Labels: , ,

January 2008 in Sierra Leone

I've led 6 GYPA trips to Uganda and most recently to Cameroon. I won't be able to join this trip, but my super competent colleagues will do a marvelous job. If you are an undergraduate (or graduate) interested in learning about post-conflict development from first hand experience, you should consider this trip. I know of no better opportunity to connect with decision makers and stakeholders. Can you think of something better to do with winter break?

Upcoming student trip to Sierra Leone!
January 1-16, 2008

In January 2008, Global Youth Partnership for Africa will be sending 15 American youth to Sierra Leone for GYPA's second annual Youth Summit: "The Role of Youth in Post-Conflict Sierra Leone."

Sierra Leone today stands at a crossroads. Its brutal decade-long civil war ended just five years ago, and its effects are still visible in every corner of the country. However, Sierra Leone is also witnessing a growing tide of democratization, economic growth, and a great deal of overdue international attention and support. Now is a critical time to examine the many questions that remain regarding post-conflict reconstruction, particularly, the role youth can play in solving them.

GYPA's program will give participants a unique opportunity to explore first-hand the post-conflict reconstruction and reconciliation processes at work in Sierra Leone. The purpose of the Summit is to engage and promote youth from the United States and Africa as leaders in the efforts to rebuild this war-torn country. Our goal is to expand international youth networks, encourage greater understanding about Africa, and inspire an ongoing dialogue and partnership between promising American and African youth. Participants will tour the country participating in discussions regarding conflict resolution, economic development, HIV/AIDS, transitional justice, democracy building, and gender issues, among others. Students with backgrounds or interests in any of the above fields are encouraged to apply!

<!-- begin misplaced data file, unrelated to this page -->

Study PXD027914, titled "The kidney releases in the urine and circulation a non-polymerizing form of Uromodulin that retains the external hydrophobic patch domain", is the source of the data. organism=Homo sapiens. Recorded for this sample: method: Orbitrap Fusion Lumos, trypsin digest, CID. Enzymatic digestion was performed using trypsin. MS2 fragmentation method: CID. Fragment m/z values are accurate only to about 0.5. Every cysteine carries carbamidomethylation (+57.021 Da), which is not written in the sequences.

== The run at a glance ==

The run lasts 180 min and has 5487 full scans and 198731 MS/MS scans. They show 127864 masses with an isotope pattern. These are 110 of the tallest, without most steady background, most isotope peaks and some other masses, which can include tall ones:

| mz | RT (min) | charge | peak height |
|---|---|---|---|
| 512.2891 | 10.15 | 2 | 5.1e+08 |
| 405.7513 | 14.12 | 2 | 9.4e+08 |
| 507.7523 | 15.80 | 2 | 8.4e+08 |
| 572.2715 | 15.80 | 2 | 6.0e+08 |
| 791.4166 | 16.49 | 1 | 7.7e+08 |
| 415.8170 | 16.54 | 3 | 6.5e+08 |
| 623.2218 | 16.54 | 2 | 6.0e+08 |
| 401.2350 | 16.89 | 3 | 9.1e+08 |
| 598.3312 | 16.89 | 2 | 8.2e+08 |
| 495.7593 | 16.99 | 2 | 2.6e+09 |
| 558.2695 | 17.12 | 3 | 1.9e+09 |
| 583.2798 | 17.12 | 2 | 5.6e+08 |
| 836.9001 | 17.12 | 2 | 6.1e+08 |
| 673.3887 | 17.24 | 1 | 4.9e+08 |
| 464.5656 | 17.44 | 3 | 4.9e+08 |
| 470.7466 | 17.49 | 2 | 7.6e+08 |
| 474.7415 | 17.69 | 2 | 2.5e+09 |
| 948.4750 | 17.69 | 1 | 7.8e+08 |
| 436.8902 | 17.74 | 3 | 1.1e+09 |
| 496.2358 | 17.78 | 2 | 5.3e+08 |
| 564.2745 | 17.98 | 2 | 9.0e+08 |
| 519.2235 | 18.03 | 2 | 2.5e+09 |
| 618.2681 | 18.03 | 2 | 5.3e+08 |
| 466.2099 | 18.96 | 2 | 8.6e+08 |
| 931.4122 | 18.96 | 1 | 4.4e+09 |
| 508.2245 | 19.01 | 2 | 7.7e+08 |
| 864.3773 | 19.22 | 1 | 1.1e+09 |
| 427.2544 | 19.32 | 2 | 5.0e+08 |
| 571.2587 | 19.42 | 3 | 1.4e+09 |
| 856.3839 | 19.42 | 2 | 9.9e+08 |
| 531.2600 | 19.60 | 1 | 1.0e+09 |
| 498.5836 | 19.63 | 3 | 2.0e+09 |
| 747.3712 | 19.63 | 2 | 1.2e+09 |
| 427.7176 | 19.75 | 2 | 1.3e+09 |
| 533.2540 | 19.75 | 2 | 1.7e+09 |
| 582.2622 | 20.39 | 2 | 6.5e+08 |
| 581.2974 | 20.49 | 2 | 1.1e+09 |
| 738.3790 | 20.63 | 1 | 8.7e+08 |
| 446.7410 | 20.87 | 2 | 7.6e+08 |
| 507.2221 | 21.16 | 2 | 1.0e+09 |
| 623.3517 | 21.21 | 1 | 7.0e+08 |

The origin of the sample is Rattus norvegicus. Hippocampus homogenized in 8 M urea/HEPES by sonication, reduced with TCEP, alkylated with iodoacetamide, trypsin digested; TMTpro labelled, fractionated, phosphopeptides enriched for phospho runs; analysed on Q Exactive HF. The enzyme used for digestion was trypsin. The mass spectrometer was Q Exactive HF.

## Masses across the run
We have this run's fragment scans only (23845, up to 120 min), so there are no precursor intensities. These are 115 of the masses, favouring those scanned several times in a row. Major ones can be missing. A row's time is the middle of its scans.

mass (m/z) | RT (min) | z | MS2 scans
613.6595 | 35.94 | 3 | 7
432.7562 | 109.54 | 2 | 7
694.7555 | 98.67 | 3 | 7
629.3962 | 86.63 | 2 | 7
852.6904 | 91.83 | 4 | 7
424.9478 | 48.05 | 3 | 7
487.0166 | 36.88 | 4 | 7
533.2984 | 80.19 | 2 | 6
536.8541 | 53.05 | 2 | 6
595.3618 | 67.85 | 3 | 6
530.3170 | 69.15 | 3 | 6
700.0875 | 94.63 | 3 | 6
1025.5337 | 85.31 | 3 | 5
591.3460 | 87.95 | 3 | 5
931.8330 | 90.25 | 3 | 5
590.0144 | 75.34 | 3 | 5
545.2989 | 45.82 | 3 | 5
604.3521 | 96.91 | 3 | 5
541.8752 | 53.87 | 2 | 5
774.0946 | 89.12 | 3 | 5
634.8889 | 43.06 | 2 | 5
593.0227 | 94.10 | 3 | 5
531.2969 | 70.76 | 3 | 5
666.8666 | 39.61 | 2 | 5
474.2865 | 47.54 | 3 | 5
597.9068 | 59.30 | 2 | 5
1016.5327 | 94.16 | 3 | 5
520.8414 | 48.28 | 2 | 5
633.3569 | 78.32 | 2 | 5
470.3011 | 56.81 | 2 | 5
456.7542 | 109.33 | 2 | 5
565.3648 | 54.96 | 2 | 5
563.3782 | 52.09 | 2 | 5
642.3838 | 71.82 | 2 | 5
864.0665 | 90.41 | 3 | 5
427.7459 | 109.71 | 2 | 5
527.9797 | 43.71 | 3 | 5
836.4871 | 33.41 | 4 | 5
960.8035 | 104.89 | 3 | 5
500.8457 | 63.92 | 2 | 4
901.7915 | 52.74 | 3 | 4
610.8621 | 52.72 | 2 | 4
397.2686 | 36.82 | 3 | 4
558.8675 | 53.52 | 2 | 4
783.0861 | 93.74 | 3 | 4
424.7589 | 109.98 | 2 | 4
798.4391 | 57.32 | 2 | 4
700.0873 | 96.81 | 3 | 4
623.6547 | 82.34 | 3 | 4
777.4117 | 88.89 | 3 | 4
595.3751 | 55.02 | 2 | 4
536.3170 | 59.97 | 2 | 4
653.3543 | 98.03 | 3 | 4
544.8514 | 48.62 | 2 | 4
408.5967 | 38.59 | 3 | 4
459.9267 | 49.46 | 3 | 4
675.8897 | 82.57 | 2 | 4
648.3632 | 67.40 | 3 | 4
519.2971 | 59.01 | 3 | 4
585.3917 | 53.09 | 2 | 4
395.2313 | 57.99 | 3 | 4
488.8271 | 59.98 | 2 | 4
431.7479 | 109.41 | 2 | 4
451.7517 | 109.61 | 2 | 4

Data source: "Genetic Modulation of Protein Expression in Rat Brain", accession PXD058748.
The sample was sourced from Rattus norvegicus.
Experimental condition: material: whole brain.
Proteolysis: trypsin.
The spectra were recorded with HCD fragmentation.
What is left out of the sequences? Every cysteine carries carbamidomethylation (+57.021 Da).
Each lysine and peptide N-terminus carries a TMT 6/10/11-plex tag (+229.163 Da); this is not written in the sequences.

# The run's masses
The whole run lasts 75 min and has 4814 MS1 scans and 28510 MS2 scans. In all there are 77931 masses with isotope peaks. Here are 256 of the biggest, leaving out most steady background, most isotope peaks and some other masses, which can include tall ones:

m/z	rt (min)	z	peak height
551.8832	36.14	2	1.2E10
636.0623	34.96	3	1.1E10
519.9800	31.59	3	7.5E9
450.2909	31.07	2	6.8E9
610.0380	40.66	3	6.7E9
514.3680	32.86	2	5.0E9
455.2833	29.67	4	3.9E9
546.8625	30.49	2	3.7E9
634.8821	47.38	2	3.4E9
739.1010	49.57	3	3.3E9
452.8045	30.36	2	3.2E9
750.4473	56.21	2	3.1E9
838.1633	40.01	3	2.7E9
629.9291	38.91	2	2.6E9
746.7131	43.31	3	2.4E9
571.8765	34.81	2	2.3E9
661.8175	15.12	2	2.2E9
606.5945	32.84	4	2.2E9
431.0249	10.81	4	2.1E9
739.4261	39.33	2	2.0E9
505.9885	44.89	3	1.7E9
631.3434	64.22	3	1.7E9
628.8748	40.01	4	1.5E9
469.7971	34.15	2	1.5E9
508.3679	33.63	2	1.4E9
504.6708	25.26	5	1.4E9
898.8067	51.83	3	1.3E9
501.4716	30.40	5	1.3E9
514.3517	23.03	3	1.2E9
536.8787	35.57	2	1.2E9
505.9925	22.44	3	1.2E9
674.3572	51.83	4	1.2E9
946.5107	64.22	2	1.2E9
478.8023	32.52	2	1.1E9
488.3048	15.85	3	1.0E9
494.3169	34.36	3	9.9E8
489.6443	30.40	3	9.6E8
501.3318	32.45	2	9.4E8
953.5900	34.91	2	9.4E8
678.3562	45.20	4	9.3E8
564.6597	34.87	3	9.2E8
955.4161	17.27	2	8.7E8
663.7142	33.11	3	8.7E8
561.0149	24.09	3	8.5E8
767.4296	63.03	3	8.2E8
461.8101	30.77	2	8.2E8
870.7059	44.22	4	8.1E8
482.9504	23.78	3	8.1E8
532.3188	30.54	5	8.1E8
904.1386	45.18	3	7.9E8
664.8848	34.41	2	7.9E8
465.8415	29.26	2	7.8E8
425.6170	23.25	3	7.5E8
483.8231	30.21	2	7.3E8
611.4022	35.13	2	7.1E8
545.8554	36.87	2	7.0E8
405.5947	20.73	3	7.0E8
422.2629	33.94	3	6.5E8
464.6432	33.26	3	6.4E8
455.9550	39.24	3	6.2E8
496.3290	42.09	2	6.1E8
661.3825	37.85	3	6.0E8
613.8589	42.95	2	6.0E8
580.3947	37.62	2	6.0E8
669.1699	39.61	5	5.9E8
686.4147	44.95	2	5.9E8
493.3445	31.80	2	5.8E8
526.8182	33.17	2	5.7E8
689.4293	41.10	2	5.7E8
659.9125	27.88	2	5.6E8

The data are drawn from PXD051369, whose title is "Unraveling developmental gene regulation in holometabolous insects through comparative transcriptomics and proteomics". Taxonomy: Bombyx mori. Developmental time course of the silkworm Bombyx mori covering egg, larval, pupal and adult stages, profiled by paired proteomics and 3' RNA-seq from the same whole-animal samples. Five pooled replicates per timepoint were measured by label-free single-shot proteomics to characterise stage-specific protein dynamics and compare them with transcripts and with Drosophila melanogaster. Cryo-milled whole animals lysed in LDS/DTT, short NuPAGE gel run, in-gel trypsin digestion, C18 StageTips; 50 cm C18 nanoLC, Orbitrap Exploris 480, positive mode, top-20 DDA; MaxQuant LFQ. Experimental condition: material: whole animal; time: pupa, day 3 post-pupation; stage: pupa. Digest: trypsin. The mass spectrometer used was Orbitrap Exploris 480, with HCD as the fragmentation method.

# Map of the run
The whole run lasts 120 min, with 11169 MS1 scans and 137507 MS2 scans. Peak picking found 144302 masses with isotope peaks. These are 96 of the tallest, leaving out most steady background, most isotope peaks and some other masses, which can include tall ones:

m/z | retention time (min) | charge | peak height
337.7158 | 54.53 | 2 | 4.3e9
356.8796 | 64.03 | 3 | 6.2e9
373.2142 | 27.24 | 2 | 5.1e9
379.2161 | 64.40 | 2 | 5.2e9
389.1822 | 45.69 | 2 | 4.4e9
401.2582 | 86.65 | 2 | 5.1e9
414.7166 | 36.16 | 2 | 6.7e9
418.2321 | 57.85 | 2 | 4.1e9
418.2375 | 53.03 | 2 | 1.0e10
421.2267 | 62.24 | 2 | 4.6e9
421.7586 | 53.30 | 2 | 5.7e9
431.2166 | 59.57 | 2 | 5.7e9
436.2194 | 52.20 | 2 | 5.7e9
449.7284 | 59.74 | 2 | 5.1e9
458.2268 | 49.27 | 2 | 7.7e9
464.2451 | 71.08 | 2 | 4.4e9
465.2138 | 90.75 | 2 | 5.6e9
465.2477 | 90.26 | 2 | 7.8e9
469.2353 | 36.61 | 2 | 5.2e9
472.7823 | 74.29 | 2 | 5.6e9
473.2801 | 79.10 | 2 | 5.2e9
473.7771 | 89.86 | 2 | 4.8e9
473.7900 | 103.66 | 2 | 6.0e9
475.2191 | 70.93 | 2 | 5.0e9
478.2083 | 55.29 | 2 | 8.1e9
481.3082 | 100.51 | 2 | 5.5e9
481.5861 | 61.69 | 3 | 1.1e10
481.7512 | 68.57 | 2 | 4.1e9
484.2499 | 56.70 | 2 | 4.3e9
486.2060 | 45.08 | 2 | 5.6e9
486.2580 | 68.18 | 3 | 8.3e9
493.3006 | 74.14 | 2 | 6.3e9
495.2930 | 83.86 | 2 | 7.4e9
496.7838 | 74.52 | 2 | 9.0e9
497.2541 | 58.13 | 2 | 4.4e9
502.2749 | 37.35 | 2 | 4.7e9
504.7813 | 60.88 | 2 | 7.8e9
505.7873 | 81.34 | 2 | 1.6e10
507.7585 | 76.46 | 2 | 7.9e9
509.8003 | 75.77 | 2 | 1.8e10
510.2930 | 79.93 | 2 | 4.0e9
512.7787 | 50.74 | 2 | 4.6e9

Applications are due no later than November 1st. Please click on the links provided below to obtain the official program description and an application. Feel free to contact Lana Kovnot ( ) with any further questions.

Labels: , ,

Berkman's new Internet & Democracy blog

Two weeks ago, I mentioned the official launch of Berkman's Internet & Democracy Project, examining the relationship between the Internet and democratic norms. Today, I'm happy to announce the launch of IDblog, the official blog of the project. The blog will become one engine of building a community of people who are interested in helping to define the direction of this project. Please join us by sharing your thoughts in the IDblog comments section.

Our first post...

Myanmar's 'Dictator's Dilemma'

In 1993, Christopher Kedzie wrote that an increase in the relevance of digital/networked technologies will force repressive regimes to face a ‘Dictator’s Dilemma’, where they will have to choose between open communications (encouraging economic development) and closed communications (controlling ‘dangerous’ ideas). Based on last week’s events in Myanmar, where the Junta simply shut off the Internet in response to the worldwide transmission of words, pictures, and film of their repressive actions, it is easy to say that one of the worlds most repressive regimes has no qualms about shirking economic development in favor of complete control.

However, the events of the past few weeks have shown that a little online openness can go a long way. Activists used mobile phones and proxy servers to ensure that the world continued to get information about the country until the regime shut the entire network down (see Open Net Initiative’s detailed account of the tools used by online citizen journalists)



Wednesday Links 10.03.07

via Meg Rorison's photosteam

In Yangoon, the Junta violently responds to protests, and shuts down the Internet, severly limiting information flows.

In Cairo, Ogle Earth shows fascinating satellite images that document human rights abuses in Burma.

In Arusha, Jen Brea points me to Vusi Malasela's amazing performance of 'Thula Mama.'

In London, The Economist's Free Exchange blog wonders what makes someone qualify as an economist.

In Boston, Red Sox win the pennant. I was there!


Rising Voices Supports Online Media Activists

The miserable situation in Burma, where the shut down of the Internet was a major blow to pro-democracy advocates, has made me think recently about the importance of helping people around the world join the global online conversation. While people who live in the most repressive regimes are still having a difficult time, projects like Rising Voices (a part of Global Voices Online) are helping to support media activists around the world. Under the direction of my colleague David Sasaki, Rising Voices has drawn in applications globally and supported fascinating projects ranging from organizing workers in Columbia, to bringing female voices to the Dhaka (Bangladesh) blogosphere. I played a peripheral role in ensuring this project is helpful to media activists who are exploring this space. If you visit the Rising Voices wiki, you can brainstorm your own ideas by viewing past applications on topics ranging from HIV/AIDS to conservation to conflict blogging.

Labels: ,